Indiana voters delivered one of the biggest education-related election surprises of Nov. 6 when they picked Democrat Glenda Ritz to be their new superintendent of public instruction over Republican Tony Bennett, an incumbent with a high national profile.
Ms. Ritz’s victory, with 53 percent of the vote, came despite her having raised only $327,000 in campaign contributions to Mr. Bennett’s $1.3 million.
The win by Ms. Ritz, a teacher in Washington Township schools in Indianapolis, raises the possibility that policy initiatives Mr. Bennett championed could stall or be reversed, ranging from implementation of the Common Core State Standards to school choice.
But just how big her role will be in the state’s GOP-dominated political landscape is uncertain.
It is also unclear how she will work with the newly elected governor, Mike Pence, a Republican who currently serves in the U.S. House of Representatives, as well as a state legislature that now has GOP supermajorities in both chambers. Both Mr. Pence and Ms. Ritz take office in January.
At the same time, Ms. Ritz’s election represents a significant victory for the 45,000-member Indiana State Teachers Association. The National Education Association affiliate backed her in the campaign and has often been a prominent voice against the policies Mr. Bennett pursued with the help of outgoing Gov. Mitch Daniels, a Republican, and conservative Indiana lawmakers.
“Now Glenda will have to work with Republican leaders who really have the authority to move a legislative agenda, as far as K-12 education policy,” said Terry Spradlin, the director for education policy at Indiana University’s Center for Evaluation and Education Policy, in Bloomington. He said she will “certainly” move to what he deemed more moderate positions.
“She’ll be facing an uphill battle,” Mr. Spradlin said.
Mr. Bennett is the chairman of Chiefs for Change, a group of state schools chiefs whose policy goals include expanding school choice and increasing accountability for schools and teachers. Other members include Louisiana’s John White and New Jersey’s Christopher Cerf. The group is affiliated with the Tallahassee, Fla.-based Foundation for Excellence in Education, whose chairman is former Florida Gov. Jeb Bush.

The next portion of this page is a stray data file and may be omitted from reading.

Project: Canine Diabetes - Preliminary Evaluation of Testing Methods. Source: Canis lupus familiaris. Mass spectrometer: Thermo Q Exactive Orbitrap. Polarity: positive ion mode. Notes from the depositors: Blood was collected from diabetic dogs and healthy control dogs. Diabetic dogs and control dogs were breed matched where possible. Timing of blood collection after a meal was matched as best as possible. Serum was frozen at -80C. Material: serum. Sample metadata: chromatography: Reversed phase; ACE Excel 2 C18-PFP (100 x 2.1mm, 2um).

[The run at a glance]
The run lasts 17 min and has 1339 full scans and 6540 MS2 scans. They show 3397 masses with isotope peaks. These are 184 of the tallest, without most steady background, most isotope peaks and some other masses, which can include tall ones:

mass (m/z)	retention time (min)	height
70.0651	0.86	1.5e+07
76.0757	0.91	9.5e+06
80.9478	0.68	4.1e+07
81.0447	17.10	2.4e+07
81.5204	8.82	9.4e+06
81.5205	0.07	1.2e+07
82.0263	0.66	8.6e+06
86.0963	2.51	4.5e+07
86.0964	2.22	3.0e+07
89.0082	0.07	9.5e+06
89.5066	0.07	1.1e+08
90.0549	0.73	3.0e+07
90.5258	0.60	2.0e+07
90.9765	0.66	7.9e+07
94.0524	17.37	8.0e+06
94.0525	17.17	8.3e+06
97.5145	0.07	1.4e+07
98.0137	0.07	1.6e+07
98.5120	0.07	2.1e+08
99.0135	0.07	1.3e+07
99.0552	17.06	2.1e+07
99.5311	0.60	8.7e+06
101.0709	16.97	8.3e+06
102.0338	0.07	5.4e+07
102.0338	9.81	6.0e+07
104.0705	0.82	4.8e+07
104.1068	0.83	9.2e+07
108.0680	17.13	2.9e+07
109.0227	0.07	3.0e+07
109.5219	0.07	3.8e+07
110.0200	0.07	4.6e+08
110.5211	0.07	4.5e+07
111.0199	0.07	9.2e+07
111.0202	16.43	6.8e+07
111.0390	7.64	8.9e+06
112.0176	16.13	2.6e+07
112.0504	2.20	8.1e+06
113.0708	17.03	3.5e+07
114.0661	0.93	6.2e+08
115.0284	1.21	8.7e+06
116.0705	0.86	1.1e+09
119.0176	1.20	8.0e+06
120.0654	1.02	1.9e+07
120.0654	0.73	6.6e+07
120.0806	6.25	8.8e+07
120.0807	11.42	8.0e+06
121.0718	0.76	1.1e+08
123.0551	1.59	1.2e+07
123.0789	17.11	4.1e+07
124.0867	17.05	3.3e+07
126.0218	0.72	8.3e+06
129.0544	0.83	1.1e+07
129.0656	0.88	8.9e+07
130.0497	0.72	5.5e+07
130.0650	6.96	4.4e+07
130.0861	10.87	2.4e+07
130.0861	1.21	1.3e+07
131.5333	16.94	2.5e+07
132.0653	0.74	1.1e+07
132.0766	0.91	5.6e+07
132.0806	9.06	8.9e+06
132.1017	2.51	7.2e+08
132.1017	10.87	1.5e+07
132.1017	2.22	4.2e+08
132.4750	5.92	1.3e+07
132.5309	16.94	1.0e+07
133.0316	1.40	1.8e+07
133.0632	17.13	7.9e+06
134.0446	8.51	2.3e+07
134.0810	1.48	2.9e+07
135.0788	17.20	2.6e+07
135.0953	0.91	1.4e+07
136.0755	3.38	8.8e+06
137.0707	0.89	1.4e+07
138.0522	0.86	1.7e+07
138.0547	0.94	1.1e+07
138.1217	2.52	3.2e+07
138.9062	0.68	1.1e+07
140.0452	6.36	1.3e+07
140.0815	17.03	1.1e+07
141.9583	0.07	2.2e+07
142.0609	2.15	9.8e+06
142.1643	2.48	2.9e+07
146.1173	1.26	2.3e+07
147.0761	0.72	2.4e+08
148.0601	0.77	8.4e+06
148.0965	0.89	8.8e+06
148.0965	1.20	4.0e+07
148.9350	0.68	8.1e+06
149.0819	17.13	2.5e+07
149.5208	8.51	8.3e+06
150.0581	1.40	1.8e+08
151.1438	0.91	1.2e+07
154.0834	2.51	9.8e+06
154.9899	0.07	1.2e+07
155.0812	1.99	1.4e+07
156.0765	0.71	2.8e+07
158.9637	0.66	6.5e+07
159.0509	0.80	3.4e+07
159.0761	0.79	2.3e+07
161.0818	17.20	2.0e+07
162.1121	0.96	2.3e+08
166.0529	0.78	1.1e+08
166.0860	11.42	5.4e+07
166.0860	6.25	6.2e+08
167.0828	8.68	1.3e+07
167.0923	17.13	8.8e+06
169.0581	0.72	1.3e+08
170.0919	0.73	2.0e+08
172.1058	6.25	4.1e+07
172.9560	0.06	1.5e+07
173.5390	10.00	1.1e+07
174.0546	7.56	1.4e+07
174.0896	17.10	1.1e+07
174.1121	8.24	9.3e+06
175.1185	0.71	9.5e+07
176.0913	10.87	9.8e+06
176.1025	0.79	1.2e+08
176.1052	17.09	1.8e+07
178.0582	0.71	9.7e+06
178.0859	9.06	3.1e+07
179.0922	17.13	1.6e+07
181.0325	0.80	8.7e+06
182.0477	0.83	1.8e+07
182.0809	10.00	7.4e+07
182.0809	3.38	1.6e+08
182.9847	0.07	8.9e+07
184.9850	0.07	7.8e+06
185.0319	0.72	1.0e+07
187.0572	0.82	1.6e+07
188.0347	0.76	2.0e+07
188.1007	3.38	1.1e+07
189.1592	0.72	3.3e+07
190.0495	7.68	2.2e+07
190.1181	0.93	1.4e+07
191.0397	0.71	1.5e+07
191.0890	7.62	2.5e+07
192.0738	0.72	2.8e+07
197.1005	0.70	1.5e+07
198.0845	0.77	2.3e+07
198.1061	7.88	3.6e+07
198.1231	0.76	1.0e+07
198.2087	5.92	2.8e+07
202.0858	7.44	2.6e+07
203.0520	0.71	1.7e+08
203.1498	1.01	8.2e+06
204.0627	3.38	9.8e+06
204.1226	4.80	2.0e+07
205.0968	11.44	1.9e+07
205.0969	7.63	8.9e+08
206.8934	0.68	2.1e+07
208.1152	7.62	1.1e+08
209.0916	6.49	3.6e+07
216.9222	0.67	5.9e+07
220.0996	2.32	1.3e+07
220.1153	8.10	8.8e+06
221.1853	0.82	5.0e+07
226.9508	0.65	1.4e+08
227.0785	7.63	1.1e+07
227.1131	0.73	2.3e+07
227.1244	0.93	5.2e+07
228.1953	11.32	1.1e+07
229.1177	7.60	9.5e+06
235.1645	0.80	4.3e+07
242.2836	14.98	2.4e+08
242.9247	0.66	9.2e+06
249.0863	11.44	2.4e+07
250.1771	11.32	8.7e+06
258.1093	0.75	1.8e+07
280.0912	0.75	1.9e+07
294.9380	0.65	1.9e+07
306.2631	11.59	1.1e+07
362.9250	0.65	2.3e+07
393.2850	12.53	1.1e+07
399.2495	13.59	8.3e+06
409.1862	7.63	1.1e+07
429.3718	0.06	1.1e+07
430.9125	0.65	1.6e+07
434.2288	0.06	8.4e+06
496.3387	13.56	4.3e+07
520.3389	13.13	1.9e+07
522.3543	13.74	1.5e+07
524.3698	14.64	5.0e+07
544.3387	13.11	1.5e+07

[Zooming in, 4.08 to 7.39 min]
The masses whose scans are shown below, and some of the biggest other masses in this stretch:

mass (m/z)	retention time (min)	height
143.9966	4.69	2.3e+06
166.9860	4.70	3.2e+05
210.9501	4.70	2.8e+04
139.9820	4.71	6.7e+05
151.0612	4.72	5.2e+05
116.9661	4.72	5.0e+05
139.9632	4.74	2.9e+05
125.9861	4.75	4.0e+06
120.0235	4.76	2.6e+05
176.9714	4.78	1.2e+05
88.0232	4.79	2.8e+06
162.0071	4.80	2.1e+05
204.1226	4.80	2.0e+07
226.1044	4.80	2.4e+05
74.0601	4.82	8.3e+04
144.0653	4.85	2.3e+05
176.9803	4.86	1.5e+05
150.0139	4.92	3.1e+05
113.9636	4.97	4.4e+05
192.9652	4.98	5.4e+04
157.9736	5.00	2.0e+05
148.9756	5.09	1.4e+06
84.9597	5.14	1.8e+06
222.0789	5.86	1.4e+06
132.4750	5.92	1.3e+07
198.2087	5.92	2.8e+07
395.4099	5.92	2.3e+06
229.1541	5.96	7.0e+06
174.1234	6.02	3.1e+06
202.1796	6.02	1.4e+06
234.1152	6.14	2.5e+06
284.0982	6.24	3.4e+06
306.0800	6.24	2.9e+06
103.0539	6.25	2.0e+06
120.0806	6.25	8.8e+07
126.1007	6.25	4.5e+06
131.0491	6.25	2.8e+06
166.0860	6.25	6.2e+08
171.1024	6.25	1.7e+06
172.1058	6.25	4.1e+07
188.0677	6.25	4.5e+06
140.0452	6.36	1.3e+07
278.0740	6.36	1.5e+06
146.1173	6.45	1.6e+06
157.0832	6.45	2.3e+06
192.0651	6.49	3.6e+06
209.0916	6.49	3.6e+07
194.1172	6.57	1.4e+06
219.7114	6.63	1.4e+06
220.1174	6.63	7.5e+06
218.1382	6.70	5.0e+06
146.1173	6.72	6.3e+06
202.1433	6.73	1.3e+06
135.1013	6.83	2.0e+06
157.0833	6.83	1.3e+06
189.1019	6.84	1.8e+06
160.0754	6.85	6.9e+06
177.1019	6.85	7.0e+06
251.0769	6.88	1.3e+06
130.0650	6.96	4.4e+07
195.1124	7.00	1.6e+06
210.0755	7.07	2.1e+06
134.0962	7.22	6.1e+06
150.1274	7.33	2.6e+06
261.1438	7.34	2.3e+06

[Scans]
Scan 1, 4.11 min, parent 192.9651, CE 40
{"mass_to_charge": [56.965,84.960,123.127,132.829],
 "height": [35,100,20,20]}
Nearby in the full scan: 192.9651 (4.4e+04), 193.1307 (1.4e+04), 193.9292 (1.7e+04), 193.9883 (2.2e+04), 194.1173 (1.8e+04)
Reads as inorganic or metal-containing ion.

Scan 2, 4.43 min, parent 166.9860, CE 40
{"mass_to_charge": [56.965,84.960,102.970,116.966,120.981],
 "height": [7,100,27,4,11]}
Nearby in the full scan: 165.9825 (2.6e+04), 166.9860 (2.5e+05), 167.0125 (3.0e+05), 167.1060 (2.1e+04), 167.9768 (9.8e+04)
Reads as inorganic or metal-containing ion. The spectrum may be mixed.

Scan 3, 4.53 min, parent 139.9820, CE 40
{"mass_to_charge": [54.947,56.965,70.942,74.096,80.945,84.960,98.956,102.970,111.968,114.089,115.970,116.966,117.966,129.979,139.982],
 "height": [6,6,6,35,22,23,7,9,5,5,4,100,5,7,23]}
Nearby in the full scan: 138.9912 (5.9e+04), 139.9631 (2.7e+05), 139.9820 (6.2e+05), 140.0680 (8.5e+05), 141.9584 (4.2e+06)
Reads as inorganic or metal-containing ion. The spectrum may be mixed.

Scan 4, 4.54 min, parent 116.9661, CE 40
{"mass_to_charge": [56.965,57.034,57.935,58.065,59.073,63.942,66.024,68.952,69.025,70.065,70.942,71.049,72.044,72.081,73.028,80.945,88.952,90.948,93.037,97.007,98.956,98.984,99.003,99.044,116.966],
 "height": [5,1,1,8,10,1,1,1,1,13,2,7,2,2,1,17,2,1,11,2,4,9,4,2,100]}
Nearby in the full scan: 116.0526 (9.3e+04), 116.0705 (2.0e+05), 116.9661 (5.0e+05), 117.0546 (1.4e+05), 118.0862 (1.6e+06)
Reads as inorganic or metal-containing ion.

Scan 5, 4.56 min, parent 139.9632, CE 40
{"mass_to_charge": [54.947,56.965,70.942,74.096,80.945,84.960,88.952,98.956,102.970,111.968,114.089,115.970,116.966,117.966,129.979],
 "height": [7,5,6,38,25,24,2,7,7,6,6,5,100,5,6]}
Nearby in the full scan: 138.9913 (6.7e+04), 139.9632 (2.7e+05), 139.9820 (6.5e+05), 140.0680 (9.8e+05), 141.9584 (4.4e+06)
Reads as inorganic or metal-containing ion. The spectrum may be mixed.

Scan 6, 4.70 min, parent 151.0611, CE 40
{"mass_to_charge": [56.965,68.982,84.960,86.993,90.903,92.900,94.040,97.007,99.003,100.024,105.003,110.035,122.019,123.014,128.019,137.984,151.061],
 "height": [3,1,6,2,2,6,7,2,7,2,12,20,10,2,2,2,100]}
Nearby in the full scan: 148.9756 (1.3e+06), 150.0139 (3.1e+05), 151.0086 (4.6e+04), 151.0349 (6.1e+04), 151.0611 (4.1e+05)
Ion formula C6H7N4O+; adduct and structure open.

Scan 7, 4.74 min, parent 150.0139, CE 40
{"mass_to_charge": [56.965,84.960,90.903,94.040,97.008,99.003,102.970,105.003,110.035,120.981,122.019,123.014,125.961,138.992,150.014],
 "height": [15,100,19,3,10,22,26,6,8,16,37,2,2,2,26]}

Although observers have called Ms. Ritz’s win an upset, Mr. Bennett said he knew during the campaign that the ISTA is a potent force in Indiana and that it would take hard work to defeat its preferred candidate. Ms. Ritz, in turn, said teachers’ “grassroots effort” was critical to her win.
“It turned out to be a total nonpartisan race, a referendum on education in Indiana,” she said. She added: “The teachers were talking. They were talking to everyone.”
But one specific issue—attitudes toward the common core—may have helped his opponent significantly, Mr. Bennett said. So far, 46 states have adopted the English/language arts standards, and 45 have done so in mathematics.
As state chief, Mr. Bennett has been a strong national proponent of the standards, unlike some other Republicans who are suspicious of them or oppose them outright. Mr. Bennett argued that Ms. Ritz used his advocacy of the common standards against him. “She did a very good job of appealing to the strong conservative base who had problems with the common core,” he said.
Ms. Ritz, though, said voters were upset about the common standards without any help from her.
“There was no input from parents, education groups. There was no input into the approval of the common core,” she said. The Indiana state board of education adopted the common core in 2010.
‘Shocking to Everybody’
The low profile of the chief’s race may also have made the difference, said David Harris, the founder and chief executive officer of the Mind Trust, a nonprofit organization in Indianapolis that runs an incubator for charter schools.
“I think it was shocking to everybody here,” said Mr. Harris, who also served as the charter school director for former Indianapolis Mayor Bart Peterson, a Democrat. “Nobody saw this coming.”
Ms. Ritz said reducing the quantity of standardized assessments will be a key part of her agenda. She denied that she would be at loggerheads with Mr. Pence and Republicans in the legislature, and said that she looked forward to working with them on issues such as career and technical education and literacy. But to counter Ms. Ritz, the legislature may begin to prescribe how the state education department implements certain policies more than the lawmakers did with Mr. Bennett, Mr. Thomas said.
One legacy of Mr. Bennett’s, the state’s school voucher program, will be addressed Nov. 21, when the Indiana Supreme Court is slated to hear oral arguments on whether it is constitutional. Ms. Ritz has been a plaintiff in the case against the voucher program.
“I am a strong proponent of making sure we have public tax dollars going to public schools,” she said.
A version of this article appeared in the November 15, 2012 edition of Education Week as Teacher Ousts Indiana Chief in Electoral Upset